A desert is a tough sell for a vacation. "Come to nothing" is not a slogan ever likely to draw amusement-park crowds. Which is why most visitors to South Africa, steered to Kruger National Park in the northeast and to the coastal vineyards of the southwest, often don't notice the country is half scrub. That two-hour flight between Johannesburg and Cape Town? That was the desert.
Or deserts. South Africa has three: Namaqualand, the Kalahari and the Karoo. Namaqualand and the Kalahari both extend into neighboring countries, but the vast Karoo hundreds of miles of dusty plains, barren mountains and rocky canyons stretching across the central hinterland is South Africa's alone. As a former frontier for European colonists, it is a place thick with history and bloody legend.
The start of any Karoo tour is the south coast. Hire a good car, check the spare tire (roads are good but service stations can be hours apart), and head inland. Once you breach the mountains that line the coastline the Outeniqua, the Baviaanskloofbeit or the Swartrugreng you're in the Karoo. Roads run straight to the horizon, the sky is cloudless and the mountains are a sequence of blues and ambers.
A good base is Graaff Reinet, the Karoo's prettiest town and the fourth oldest European town in South Africa; 220 of its buildings are national monuments. To stroll down Parsonage Street or Parliament Street is to walk through another era. The buildings' styles vary from the thatch, whitewash and green shutters of the Cape Dutch to ornate Victorian villas hugged by luminous bougainvillea even the pharmacy is unchanged since the turn of the last century. Many houses have been converted into hotels. Best is the six-room Andries Stockenstrom Guesthouse on Craddock Street. In her high-ceilinged, 1819 manor house, award-winning chef Beatrice Barnard serves up Karoo haute cuisine: ostrich-liver paté, smoked kudu with sesame water and loin of Karoo lamb on potato rösti. Room rates are $94-107 per person; tel: (27-49) 892 4575.
Many of the bigger houses are now museums where you can study the Karoo's harsh history: the Great Trek, when the Boers left Cape Town for the interior in 1835-40; wars between Europeans and Africans, particularly Zulus; wars among Europeans (the Anglo-Boer War of 1899-1902); the rise of Afrikaner nationalism and Boer mythology. Not all the area's troubles are past. There's more than a hint of enduring apartheid in the town's layout: colonial mansions for whites in the center, tin shacks for coloreds and blacks on the outskirts. And there's a lingering antipathy toward the British: you still hear tales of Afrikaners refusing to serve Anglos at remote Karoo gas stations. But that Twilight Zone feel Nevada meets the Deep South is part of the fascination of this area of South Africa.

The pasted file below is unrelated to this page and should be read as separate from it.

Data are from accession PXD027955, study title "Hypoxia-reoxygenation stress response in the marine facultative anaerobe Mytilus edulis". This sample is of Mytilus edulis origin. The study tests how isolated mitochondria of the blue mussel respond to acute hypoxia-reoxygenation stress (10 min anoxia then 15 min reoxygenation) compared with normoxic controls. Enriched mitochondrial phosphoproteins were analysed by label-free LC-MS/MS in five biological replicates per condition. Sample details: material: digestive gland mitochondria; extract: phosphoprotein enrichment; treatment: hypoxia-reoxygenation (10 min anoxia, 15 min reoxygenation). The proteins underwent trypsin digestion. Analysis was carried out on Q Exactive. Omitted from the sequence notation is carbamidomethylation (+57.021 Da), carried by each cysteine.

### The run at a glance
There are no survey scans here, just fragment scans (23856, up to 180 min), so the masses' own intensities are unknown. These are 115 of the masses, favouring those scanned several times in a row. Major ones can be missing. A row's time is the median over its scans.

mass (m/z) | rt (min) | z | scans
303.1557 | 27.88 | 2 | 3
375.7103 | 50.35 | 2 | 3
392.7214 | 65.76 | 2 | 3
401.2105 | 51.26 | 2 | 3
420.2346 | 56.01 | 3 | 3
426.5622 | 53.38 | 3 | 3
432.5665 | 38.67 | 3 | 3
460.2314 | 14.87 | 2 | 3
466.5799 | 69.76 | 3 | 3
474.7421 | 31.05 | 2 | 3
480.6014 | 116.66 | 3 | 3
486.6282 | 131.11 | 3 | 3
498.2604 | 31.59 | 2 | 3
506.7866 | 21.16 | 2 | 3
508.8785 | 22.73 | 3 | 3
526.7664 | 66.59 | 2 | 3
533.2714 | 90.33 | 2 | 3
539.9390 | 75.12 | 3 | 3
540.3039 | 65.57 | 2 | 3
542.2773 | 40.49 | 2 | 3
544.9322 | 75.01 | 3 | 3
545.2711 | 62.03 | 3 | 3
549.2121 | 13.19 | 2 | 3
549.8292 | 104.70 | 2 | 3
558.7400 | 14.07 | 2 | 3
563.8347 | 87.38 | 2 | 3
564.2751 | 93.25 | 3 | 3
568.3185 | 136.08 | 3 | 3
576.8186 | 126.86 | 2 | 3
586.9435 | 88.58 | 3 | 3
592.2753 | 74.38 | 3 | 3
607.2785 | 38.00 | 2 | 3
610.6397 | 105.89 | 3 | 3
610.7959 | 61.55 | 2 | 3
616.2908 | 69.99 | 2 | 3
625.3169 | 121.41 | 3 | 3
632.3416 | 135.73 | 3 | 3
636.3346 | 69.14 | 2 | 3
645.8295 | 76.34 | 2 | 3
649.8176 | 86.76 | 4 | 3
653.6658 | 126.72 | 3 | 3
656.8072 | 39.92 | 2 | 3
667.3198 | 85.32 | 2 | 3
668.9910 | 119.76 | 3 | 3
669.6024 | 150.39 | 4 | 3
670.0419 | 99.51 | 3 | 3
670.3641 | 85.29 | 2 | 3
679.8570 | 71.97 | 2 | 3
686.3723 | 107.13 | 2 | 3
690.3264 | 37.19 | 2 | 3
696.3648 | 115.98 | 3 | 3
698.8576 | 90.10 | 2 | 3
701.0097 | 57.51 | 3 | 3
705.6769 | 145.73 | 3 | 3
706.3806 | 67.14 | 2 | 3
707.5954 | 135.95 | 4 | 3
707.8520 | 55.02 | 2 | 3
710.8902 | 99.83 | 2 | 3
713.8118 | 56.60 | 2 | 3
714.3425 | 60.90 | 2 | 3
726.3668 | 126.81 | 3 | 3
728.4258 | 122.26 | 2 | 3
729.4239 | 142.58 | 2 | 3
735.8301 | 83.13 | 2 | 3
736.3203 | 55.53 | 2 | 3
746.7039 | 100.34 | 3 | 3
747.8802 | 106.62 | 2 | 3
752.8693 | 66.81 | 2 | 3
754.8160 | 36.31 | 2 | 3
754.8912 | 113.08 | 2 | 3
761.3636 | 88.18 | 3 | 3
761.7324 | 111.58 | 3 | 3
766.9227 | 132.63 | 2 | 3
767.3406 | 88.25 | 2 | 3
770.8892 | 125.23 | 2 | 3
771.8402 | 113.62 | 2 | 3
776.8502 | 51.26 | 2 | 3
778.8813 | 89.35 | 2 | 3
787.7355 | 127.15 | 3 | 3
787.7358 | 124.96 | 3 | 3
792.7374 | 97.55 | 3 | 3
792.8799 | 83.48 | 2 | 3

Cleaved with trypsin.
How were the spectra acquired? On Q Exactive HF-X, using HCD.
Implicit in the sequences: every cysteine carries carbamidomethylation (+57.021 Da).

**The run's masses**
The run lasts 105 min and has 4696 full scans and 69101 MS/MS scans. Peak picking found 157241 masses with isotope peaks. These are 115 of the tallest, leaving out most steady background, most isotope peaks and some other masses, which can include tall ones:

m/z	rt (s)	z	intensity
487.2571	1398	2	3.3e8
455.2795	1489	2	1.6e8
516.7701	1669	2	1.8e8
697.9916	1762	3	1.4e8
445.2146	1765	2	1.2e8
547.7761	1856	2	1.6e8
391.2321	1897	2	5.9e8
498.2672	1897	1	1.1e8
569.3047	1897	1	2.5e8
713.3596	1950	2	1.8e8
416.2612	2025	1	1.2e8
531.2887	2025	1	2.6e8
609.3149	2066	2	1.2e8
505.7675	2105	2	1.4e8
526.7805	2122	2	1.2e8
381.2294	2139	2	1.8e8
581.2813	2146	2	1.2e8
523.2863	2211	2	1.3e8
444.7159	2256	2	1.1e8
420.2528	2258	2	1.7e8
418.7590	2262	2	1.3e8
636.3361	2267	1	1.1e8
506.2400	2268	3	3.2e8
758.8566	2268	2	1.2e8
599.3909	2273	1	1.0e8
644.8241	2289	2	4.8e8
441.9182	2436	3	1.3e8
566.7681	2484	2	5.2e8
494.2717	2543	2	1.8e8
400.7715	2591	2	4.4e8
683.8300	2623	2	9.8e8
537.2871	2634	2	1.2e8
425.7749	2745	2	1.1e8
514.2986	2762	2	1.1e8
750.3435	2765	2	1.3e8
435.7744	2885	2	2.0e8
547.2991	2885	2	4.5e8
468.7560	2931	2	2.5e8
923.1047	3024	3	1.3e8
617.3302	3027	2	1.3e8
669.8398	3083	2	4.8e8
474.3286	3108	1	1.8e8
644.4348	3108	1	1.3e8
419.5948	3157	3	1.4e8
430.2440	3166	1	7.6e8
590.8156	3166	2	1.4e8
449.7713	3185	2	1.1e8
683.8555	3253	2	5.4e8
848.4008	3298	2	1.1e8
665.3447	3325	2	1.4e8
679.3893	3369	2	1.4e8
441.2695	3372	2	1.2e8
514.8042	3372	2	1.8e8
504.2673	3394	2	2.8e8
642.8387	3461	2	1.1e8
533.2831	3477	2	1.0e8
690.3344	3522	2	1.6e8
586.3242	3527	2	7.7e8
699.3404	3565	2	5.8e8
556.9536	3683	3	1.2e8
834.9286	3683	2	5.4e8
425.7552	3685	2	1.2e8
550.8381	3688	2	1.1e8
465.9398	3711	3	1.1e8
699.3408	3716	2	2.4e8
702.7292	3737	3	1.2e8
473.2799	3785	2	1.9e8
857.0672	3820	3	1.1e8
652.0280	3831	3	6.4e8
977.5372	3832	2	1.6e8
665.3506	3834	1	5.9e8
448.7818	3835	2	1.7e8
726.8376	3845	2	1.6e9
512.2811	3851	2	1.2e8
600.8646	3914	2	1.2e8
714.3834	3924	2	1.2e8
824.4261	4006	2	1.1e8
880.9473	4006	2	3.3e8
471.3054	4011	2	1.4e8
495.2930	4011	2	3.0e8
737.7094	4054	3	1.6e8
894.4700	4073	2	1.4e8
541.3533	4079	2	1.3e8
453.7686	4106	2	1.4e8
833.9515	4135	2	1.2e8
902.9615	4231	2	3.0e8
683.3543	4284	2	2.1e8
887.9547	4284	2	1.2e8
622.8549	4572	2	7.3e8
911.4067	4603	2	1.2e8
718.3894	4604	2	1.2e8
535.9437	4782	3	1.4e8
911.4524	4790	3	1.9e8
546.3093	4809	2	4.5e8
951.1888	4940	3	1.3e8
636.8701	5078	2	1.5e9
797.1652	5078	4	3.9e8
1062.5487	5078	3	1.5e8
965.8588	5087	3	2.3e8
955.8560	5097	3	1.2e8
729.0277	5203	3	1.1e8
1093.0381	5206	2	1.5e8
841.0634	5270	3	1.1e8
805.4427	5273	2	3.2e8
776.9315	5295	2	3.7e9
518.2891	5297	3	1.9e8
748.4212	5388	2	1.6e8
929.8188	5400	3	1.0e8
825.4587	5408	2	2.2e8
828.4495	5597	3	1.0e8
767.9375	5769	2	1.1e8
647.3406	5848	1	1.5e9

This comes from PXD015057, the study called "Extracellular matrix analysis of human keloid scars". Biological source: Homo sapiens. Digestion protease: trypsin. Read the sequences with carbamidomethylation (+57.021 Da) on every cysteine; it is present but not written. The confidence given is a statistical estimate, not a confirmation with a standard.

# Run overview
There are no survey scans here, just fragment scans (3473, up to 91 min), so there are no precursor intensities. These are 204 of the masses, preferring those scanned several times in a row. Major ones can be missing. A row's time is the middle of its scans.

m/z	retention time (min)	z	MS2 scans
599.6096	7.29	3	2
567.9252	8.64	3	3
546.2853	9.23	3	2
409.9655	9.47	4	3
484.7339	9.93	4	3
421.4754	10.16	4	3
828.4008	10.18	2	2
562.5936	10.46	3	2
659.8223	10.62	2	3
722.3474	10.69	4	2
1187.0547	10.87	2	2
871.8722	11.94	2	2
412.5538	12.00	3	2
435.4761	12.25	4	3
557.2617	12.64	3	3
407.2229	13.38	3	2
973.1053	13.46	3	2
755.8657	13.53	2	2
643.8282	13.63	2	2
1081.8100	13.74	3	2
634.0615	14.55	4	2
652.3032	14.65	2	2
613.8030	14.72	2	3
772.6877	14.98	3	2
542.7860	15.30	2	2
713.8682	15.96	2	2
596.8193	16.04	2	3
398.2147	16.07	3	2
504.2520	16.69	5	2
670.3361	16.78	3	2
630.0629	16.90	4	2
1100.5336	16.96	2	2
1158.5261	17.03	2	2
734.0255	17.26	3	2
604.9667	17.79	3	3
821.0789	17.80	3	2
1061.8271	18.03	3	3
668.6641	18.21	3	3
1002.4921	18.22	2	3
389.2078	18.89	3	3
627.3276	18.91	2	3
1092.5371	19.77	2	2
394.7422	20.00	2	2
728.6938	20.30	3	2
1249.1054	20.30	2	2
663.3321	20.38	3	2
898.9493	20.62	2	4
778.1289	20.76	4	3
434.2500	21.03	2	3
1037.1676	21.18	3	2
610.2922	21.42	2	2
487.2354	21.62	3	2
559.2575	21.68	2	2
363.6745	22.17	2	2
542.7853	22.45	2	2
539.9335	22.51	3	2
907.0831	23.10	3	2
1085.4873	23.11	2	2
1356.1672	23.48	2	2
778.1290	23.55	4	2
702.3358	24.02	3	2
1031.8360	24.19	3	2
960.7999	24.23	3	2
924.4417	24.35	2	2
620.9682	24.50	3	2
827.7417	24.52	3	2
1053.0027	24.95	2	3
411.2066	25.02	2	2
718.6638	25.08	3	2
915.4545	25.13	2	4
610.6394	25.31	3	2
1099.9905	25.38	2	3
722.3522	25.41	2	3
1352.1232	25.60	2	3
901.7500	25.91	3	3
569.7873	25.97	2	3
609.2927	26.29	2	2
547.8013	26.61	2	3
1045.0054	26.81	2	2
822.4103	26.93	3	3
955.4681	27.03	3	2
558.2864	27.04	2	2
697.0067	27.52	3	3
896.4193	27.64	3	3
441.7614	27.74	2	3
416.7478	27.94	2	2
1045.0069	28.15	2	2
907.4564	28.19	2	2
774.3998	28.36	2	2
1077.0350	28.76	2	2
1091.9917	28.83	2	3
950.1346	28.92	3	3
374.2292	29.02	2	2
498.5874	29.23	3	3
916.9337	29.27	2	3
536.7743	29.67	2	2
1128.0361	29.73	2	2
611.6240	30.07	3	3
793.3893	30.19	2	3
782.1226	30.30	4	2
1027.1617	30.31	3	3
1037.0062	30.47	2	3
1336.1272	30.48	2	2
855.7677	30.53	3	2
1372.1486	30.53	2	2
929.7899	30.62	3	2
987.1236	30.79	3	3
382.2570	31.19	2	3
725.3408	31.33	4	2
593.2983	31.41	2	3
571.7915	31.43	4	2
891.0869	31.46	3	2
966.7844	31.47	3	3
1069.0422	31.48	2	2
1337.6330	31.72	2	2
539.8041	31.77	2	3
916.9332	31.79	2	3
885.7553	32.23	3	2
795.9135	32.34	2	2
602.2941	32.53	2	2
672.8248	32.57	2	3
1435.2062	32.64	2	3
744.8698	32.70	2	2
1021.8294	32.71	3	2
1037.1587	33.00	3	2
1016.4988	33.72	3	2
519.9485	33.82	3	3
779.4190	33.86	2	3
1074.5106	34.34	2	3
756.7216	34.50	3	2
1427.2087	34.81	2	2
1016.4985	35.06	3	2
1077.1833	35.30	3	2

You're also here for the landscapes. Just outside Graaff Reinet is the Karoo at its most awesome: the Valley of Desolation. Formed by millions of years of wind erosion, the valley is a spectacular collection of rock towers and plunging precipes that evoke the Wild West. Though there are few people, it's far from empty. Eagles soar over the cliffs, and in the valleys you can see springboks, buffaloes, tortoises and mountain zebras.
For a peek into animal history in the area, take the road north out of town, then a left on the dirt track to Nieu Bethesda. There, at the foot of Lootsberg Pass (just follow the signs), you'll find the Kitching Fossil Exploration Centre, the world's best record of the Permian period (250 million years ago) when saber-toothed, tiger-sized lizards called gorgonopsians preyed on herds of herbivorous dicynodonts, which had tusks and tortoise-like beaks. Nieu Bethesda has other attractions. The Owl House, decorated with finely ground multicolored glass, was the home and life's work of "outsider" artist Helen Martins, and it's now a museum. Around it has grown a small community of artists and other refugees from modern living, including André Cilliers, who moved to Nieu Bethesda from Cape Town when even that laid-back city became too much, and now serves up home-made goats' cheese, smoked kudu salami and delicious honey ale at his Two Goats Deli and Brewery. Time your visit for spring (September-November), when the desert blooms with orange and pink flowers, or autumn (March-May), when the figs are ripening. You'll never skip desert again.